Describing the events to me, Stevens said, “You probably remember, they were in an argument as to whether Mark Koenig was entitled to a full share for the World Series.” (I’m pretty sure he meant that I recall the historical accounts, not that I was also there in 1932.)
“What was Ruth’s motive, no one knows for sure,” said Stevens, who was a 12-year-old sitting behind the Cubs dugout on the third-base line during that game. “He did point at the scoreboard, and then hit the ball out of the park the next pitch. But I think he was in an argument with Guy Bush at the time. And I didn’t know if he wanted to hit the pitch there or he wanted to hit Guy Bush.”
Stevens kept a scorecard from that 1932 game at Wrigley Field in his chambers, among other Cubs memorabilia. He was still serving in the U.S. Navy as a codebreaker in 1945 when the Cubs last appeared in a World Series.
“I was not able to attend any of the games that year,” he said.
In 2005, Justice Stevens threw out a ceremonial first pitch during a routine game at Wrigley Field. He practiced in a Washington park with his daughter and in the Supreme Court’s gym with his law clerks. In front of some of his children and grandchildren that day, he threw a pitch that one observer described as a little high and outside, but it least it was not in the dirt, where many ceremonial pitches fall.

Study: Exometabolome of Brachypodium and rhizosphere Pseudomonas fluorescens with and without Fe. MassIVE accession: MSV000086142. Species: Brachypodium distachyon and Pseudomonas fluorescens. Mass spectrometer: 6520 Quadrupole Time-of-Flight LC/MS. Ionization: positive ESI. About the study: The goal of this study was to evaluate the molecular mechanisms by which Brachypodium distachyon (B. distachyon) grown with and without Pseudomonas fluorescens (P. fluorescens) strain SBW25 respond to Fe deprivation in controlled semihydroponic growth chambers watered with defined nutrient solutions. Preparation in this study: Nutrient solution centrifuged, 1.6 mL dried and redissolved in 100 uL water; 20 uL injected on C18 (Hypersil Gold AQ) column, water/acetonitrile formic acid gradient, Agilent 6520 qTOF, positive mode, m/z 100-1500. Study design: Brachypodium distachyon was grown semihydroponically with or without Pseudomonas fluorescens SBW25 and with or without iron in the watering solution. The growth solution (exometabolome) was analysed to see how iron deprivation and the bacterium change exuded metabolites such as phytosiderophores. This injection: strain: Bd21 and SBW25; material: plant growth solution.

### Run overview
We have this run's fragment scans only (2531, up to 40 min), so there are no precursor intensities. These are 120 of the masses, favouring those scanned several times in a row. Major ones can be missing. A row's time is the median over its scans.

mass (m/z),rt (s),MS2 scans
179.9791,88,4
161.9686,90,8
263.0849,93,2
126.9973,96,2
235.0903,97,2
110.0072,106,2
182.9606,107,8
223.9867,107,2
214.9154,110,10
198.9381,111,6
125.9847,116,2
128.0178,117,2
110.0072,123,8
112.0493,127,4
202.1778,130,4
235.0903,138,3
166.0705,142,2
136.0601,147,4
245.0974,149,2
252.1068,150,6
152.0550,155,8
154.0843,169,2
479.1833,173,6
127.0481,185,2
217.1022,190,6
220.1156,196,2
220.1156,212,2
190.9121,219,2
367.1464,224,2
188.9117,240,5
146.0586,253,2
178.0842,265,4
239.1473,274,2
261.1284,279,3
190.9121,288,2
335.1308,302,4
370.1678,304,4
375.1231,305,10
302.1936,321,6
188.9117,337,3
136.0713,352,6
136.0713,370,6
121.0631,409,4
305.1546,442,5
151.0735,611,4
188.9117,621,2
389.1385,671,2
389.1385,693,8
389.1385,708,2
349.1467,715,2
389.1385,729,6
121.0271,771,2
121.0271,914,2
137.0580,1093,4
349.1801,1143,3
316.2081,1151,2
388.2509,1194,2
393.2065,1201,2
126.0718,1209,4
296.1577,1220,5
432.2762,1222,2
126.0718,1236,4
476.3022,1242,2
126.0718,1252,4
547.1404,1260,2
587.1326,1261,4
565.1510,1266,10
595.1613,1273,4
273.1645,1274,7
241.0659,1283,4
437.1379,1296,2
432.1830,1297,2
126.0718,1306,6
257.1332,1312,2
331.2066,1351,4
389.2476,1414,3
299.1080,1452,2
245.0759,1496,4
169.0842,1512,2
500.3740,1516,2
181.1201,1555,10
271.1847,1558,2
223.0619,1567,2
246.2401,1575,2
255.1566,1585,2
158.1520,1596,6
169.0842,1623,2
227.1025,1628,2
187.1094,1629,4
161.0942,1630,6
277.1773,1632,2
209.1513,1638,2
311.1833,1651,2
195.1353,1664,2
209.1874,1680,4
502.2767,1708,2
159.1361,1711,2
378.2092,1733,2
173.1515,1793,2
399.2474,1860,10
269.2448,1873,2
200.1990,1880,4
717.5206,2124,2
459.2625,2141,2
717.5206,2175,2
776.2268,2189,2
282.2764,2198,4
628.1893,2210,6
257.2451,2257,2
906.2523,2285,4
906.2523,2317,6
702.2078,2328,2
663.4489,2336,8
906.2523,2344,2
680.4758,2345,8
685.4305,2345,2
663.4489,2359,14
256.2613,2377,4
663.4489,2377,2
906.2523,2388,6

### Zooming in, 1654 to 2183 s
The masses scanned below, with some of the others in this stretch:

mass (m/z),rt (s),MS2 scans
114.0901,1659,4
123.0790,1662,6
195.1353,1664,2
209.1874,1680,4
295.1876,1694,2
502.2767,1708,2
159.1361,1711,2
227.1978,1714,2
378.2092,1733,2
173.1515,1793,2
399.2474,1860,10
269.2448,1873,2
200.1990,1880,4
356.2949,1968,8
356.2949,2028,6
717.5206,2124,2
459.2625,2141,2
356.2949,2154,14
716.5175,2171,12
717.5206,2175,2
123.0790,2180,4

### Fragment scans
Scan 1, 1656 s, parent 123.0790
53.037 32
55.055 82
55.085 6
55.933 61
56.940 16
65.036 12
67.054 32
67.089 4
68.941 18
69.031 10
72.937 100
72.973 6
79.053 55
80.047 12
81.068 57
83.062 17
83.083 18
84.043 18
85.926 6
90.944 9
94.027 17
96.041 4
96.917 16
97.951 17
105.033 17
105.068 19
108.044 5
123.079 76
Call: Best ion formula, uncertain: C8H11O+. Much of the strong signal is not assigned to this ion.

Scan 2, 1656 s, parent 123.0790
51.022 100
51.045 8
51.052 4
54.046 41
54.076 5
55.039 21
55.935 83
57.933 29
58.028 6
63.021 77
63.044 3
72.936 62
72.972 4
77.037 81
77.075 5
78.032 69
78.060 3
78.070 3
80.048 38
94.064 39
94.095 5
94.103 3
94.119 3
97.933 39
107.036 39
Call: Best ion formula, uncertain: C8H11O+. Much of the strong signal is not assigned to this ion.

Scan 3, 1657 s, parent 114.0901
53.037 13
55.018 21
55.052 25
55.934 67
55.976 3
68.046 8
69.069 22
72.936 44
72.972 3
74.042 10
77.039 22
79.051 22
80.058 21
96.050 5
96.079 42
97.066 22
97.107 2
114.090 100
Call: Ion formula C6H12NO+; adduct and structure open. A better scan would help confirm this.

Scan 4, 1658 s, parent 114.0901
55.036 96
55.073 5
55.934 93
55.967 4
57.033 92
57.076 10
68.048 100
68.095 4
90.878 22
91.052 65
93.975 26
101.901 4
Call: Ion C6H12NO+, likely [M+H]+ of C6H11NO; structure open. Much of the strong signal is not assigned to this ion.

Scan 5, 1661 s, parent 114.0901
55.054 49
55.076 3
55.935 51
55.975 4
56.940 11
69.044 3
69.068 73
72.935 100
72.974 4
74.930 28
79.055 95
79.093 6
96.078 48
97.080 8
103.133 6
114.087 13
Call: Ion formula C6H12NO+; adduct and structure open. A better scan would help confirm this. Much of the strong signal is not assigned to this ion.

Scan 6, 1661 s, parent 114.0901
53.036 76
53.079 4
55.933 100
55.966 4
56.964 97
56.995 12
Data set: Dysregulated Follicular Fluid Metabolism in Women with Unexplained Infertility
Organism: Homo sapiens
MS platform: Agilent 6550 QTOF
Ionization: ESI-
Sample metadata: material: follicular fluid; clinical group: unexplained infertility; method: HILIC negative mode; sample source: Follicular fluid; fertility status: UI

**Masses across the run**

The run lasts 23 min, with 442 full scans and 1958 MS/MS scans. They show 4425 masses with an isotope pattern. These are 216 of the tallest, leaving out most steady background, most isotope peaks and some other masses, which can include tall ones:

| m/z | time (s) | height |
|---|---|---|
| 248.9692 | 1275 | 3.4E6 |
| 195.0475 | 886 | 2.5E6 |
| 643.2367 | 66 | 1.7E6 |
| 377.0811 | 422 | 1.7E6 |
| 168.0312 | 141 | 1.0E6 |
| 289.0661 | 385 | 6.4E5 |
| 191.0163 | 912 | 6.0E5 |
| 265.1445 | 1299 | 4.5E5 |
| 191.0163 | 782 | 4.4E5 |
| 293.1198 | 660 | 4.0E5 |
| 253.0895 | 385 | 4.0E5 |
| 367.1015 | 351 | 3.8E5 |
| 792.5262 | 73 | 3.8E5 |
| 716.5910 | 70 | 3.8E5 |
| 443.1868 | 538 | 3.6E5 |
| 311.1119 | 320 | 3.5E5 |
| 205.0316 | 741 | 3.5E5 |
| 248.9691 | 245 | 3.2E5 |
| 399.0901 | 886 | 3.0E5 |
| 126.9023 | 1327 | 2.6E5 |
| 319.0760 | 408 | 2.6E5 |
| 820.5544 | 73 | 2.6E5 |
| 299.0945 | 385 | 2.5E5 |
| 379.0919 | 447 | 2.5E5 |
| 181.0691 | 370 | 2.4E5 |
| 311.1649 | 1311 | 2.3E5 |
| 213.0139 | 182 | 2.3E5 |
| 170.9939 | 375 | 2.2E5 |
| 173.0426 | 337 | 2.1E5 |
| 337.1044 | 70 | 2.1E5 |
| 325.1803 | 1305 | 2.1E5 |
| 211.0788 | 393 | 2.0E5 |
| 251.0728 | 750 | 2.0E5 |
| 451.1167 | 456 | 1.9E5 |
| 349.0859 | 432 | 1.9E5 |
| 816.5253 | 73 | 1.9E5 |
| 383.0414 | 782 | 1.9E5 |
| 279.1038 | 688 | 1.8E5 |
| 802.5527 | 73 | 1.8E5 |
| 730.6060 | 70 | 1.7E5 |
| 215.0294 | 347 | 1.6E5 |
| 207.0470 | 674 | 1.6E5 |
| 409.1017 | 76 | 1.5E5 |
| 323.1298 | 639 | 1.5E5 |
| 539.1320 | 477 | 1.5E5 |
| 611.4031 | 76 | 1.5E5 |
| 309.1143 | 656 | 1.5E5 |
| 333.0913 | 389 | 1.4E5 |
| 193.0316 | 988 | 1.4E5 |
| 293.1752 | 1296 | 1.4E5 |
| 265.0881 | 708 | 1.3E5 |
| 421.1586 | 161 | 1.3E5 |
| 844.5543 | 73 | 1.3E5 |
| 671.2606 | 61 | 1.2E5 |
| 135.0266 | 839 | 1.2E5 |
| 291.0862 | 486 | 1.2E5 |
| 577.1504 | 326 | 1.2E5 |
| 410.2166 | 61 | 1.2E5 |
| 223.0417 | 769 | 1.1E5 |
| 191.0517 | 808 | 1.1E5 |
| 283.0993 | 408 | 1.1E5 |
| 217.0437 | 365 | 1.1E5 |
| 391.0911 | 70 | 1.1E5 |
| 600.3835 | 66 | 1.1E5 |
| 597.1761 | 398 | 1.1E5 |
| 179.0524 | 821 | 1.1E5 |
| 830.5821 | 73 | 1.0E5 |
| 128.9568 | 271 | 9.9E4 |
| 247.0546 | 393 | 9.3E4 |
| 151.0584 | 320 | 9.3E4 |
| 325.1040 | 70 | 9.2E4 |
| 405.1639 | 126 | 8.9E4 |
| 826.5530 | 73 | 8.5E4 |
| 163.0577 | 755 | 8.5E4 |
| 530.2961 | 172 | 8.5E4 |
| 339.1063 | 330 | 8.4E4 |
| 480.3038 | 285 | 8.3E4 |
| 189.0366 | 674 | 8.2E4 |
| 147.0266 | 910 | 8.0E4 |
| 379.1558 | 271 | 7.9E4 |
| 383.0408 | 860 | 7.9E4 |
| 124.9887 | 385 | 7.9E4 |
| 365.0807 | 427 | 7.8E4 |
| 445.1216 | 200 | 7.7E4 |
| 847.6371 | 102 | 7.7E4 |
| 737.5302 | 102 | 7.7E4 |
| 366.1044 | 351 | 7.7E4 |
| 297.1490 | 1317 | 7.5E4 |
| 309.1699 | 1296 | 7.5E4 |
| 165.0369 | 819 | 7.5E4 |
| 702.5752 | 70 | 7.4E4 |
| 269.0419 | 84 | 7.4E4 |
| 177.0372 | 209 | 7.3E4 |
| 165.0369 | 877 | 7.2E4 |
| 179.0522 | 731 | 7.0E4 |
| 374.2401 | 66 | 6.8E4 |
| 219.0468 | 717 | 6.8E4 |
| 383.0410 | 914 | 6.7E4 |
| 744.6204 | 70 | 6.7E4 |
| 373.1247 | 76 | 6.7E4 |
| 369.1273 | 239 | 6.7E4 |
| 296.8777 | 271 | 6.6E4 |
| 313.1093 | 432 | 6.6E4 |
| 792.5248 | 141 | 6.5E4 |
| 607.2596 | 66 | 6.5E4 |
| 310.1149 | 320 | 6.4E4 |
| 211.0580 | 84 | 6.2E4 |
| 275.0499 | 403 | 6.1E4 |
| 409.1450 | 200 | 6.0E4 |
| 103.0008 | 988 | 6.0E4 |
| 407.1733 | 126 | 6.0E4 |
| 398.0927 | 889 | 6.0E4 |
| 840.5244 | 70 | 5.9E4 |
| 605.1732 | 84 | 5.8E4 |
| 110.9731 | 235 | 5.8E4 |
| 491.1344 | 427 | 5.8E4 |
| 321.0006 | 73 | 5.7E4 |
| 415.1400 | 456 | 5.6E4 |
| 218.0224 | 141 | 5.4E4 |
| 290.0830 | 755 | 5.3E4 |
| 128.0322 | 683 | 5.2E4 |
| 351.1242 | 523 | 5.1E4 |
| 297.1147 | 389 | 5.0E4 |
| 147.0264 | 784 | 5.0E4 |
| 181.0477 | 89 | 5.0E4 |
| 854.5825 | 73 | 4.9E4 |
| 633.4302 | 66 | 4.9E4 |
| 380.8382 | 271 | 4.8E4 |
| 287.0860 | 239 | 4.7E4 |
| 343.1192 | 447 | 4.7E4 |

“I did a pretty good job,” Stevens said. “I think I got it over the plate. I was kind of hoping they would ask me to throw out a first pitch during the World Series, but they have other people that they are committed to.”
I asked Stevens his thoughts on being among a retinue of famous Cubs fan that includes conservative columnist George F. Will, comedian Bill Murray, actor John Cusack and rock musician Eddie Vedder. Only Will’s name drew a reaction.
“There’s one issue on which George Will and I agree—as Cubs fans,” Stevens said. “He knows more about baseball than I do. He studies the game and he knows the game very well.”
Stevens seemed familiar with an opinion written by Judge Jeffrey Sutton of the U.S. Court of Appeals for the 6th Circuit, in Cincinnati, in November 2015 that has drawn renewed attention this month.
Writing for a unanimous three-judge court in a Fourth Amendment case, Sutton said the risk that a particular schoolchild would be subject to another search of the type at issue in the case “is no more ‘actual and imminent’ than the Chicago Cubs (or, we fear, the Cleveland Indians) winning the World Series.”
“He’s a very good judge, and a friend of mine,” Stevens said of Sutton, who is apparently an Indians fan. “I admire his opinions, although I guess we have differences on the pending Series.”
Justice Stevens concluded our conversation with a prediction.
“Well, I thought they were going to win in four straight,” he said. “I guess I was wrong on that. I’m confident that they’ll pull it through. They have an awfully good team, and I think they’ll do it in the next four games.”
Spoken like a true, eternally optimistic Cubs fan.